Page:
Hillary Clinton’s free-falling public image poll numbers have impelled the often rigid and robotic presumed Democratic nominee to adopt a more aggressive tack, according to The Washington Post
The former secretary of state’s new posture, according to the Post, has included "almost daily attacks on the better-known contenders among the wide Republican field," the "surprise release of her health and tax information late last month on the same day as a very public airing — in the home state of [former Florida Gov. Jeb] Bush and Sen. Marco Rubio (R-Fla.) — of her policy reversal on U.S. relations with Cuba," and "a preemptive spin campaign" ahead of the first GOP debate.
Just before the "happy hour" debate kicked off at 5 p.m. Thursday, Clinton blasted a needling message on Twitter, one that embodied the tone of her new demeanor.
Wrote Clinton in a Twitter message typical of her recent postings:
The "elbows-out approach" by the "no-false-moves" candidate is designed to counter critics within her party that "despite posturing as a fighter, she has rarely taken the gloves off," the Post reports.
She’s also been forced to take more risks as a result of the unforeseen popularity of progressive Vermont Sen. Bernie Sanders and rumblings that Vice President Joe Biden may get into the race.
A recent NBC-Wall Street Journal poll found that Clinton’s favorability rating dropped to 37 percent, from 44 percent, between June and July, according to the Post, while other surveys saw Clinton’s lead over Sanders' diminishing.
A June piece by the Post reported on the results of a Post-ABC poll
that found Clinton’s favorability ratings had fallen to their lowest since April 2008, when she first ran for president.
The poll found that 52 percent of Americans said Clinton is not trustworthy, "a 22-point swing in the past year," according to the Post, which noted that Clinton support from both independents and Democrats had diminished.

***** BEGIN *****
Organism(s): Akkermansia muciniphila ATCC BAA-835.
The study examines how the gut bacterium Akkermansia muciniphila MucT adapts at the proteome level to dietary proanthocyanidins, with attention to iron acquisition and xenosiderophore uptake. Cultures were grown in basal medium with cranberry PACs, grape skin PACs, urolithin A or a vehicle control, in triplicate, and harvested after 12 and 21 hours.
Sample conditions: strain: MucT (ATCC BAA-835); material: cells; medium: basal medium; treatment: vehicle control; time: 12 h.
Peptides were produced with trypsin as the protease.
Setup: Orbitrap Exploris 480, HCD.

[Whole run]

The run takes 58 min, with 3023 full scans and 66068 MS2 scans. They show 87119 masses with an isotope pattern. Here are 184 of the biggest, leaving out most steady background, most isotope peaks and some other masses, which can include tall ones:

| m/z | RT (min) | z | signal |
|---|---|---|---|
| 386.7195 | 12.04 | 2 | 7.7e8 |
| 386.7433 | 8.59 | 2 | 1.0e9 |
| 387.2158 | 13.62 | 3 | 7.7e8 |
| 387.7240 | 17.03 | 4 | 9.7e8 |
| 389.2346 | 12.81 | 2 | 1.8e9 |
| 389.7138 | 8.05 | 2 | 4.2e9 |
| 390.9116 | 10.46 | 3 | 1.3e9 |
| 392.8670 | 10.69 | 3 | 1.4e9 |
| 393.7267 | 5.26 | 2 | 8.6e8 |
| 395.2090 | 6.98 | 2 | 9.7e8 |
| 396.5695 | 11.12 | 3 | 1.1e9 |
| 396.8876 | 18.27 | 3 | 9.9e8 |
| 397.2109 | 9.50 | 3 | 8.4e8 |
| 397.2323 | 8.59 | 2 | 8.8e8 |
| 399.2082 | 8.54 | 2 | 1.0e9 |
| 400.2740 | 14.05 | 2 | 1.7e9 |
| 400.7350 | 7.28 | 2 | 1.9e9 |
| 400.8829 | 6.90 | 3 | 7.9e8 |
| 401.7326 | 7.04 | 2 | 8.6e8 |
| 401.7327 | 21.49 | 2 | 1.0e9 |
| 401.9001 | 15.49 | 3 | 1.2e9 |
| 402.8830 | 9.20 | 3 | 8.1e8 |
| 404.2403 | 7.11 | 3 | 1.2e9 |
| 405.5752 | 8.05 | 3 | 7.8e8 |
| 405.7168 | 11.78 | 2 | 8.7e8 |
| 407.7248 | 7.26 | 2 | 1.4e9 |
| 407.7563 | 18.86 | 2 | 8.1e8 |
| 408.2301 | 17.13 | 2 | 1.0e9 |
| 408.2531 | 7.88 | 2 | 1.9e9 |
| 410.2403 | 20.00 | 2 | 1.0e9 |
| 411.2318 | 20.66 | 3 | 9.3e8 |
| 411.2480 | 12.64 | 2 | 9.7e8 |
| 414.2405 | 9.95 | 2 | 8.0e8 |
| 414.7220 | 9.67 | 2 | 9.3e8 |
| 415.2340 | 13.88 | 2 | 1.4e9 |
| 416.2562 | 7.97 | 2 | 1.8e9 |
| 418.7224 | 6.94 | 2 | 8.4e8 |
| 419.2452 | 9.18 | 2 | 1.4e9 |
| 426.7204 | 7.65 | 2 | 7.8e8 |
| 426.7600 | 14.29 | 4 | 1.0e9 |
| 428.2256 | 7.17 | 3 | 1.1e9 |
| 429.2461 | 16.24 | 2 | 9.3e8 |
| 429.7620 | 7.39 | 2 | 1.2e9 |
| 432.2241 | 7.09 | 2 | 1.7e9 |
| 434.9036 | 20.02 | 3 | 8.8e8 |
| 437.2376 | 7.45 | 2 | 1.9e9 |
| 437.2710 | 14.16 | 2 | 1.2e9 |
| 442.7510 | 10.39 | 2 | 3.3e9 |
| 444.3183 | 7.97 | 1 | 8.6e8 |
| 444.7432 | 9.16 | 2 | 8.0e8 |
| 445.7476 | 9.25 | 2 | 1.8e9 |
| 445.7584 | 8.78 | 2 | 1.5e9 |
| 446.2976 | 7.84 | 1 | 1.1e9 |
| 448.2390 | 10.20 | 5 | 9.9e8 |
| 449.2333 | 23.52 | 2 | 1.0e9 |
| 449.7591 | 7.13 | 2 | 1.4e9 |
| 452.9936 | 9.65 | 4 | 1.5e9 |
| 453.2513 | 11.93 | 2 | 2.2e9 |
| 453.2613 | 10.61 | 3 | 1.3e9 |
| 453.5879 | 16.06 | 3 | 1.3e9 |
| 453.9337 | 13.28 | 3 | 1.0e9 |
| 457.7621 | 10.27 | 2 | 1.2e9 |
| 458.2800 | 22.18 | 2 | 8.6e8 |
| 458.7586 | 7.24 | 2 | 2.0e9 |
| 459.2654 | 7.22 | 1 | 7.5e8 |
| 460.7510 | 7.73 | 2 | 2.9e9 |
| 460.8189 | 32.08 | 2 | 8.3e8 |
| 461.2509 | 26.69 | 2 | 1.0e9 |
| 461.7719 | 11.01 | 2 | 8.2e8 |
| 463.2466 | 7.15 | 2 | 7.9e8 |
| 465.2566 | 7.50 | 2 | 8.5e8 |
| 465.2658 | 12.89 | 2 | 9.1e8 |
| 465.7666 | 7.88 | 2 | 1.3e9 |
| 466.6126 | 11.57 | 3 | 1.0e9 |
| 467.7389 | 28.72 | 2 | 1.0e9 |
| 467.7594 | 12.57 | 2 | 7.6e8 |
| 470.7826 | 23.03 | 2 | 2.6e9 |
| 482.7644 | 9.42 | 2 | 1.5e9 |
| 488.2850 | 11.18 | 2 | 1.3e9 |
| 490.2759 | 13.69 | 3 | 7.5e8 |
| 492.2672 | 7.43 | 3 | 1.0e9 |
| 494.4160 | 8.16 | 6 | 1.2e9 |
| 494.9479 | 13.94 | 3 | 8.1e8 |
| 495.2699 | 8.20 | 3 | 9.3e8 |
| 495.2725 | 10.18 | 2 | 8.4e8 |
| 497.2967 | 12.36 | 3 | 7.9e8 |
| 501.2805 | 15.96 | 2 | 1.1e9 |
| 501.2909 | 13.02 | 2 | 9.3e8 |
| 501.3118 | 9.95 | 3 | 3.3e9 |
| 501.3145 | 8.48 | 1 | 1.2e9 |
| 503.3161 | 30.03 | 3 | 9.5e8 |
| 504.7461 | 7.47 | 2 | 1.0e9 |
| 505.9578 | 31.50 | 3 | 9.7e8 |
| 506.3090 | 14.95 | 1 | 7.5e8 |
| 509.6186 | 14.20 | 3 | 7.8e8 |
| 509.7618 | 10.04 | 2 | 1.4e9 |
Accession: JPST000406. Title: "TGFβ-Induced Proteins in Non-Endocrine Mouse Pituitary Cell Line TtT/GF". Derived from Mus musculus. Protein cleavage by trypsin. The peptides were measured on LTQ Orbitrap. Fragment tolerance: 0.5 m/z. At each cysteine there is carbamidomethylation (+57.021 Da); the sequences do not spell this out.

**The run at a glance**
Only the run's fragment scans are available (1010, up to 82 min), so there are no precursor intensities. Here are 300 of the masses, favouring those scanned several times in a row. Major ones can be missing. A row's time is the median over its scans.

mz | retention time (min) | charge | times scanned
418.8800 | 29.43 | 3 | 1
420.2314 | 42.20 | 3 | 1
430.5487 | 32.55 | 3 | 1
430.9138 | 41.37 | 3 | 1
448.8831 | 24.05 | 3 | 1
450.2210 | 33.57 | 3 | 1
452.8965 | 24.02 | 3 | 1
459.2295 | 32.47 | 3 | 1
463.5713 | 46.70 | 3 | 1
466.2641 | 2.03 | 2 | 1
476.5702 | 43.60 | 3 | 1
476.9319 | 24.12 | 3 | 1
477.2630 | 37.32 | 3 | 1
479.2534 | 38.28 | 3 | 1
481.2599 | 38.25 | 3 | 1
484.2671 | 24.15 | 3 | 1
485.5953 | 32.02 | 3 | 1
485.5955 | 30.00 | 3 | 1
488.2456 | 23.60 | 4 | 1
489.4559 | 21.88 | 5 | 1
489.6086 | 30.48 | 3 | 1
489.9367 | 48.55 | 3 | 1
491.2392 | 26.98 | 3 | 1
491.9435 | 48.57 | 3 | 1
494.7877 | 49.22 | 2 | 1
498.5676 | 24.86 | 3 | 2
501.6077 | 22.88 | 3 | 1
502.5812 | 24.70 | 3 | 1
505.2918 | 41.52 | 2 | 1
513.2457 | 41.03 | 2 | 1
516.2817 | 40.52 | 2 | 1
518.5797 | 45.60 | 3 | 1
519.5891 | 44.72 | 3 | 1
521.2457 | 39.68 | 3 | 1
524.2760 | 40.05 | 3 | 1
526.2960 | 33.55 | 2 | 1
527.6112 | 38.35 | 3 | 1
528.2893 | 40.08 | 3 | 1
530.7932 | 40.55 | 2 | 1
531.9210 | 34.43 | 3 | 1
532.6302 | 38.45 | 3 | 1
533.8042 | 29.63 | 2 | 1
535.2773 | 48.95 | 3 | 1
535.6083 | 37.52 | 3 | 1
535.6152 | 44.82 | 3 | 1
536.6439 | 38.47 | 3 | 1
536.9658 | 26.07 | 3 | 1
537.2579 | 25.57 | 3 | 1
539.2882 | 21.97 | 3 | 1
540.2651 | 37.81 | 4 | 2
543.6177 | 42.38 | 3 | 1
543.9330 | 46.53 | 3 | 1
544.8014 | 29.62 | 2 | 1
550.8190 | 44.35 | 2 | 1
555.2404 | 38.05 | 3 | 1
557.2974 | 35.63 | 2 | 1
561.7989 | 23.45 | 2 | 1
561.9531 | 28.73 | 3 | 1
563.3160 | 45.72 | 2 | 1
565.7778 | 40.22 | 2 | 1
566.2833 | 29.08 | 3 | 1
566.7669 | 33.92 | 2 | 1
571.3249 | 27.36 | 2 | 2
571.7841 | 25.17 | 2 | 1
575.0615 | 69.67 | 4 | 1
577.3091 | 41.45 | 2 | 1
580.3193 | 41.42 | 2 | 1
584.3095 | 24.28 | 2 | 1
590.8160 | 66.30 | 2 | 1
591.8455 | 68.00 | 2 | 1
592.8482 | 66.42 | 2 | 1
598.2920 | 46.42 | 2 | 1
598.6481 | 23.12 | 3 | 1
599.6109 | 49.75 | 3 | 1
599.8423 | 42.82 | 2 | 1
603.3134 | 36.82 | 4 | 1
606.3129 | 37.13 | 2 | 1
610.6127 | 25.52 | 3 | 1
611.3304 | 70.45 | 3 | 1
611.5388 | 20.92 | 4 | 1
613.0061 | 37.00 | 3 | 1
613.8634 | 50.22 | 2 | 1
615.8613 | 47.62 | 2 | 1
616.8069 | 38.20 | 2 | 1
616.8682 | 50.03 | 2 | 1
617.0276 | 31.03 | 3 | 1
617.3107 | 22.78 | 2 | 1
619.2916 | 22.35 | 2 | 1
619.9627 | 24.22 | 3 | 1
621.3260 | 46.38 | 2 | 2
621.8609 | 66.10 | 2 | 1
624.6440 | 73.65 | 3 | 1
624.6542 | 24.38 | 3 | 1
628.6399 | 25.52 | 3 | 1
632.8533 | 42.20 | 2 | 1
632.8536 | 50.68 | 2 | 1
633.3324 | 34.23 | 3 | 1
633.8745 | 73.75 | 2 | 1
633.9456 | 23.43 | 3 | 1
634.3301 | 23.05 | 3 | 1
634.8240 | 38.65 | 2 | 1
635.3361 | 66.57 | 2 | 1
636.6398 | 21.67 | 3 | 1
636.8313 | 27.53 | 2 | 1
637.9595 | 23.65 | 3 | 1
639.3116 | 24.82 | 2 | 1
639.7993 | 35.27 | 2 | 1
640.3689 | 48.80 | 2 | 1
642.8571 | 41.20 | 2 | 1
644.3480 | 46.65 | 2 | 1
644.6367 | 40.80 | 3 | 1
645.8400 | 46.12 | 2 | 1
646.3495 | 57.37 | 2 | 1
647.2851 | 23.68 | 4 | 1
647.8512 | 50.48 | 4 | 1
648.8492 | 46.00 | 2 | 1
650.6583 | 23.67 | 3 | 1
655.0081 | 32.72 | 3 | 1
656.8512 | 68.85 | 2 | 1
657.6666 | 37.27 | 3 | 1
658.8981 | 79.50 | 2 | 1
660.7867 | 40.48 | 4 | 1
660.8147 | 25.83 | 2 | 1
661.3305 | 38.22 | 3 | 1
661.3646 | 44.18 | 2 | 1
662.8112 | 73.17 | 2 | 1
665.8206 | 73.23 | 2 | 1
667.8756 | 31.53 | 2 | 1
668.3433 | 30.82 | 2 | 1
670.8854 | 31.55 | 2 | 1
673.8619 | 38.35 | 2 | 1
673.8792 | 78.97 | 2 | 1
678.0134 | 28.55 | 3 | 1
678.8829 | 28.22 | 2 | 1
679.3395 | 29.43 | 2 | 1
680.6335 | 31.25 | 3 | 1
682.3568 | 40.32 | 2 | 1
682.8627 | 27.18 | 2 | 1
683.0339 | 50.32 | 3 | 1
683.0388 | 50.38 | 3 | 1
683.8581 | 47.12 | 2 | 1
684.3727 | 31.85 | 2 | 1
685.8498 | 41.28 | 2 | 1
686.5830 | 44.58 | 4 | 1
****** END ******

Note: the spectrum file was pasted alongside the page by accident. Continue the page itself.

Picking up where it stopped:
In July, The Hill reported on a Quinnipiac University survey
of voters in Colorado, Iowa and Virginia. The results were staggering.
When tested against leading Republican contenders — Florida Sen. Marco Rubio, former Florida Gov. Jeb Bush and Wisconsin Gov. Scott Walker — Clinton lost every state to every opponent.
"President [Barack] Obama won all three states in both of his presidential election victories, but they went for former President George W. Bush almost as uniformly in 2004 and 2000," according to The Hill.
Clinton allies tell the Post that the "new injection of energy is partly an effort to counter negative coverage of her email foibles and her falling poll numbers" while her campaign maintains that a decline in polling numbers is expected as the race moves into full swing.
The campaign insists its recent launch of a $2 million advertising campaign in Iowa and New Hampshire — spots that cast Clinton as a "champion for working people and families" — had already been in the works and are in no way a reaction to the falling numbers.
"You’re going to get nicked up a bit" over a long campaign, chief strategist and pollster Joel Benenson said Wednesday. "This is a marathon, not a sprint."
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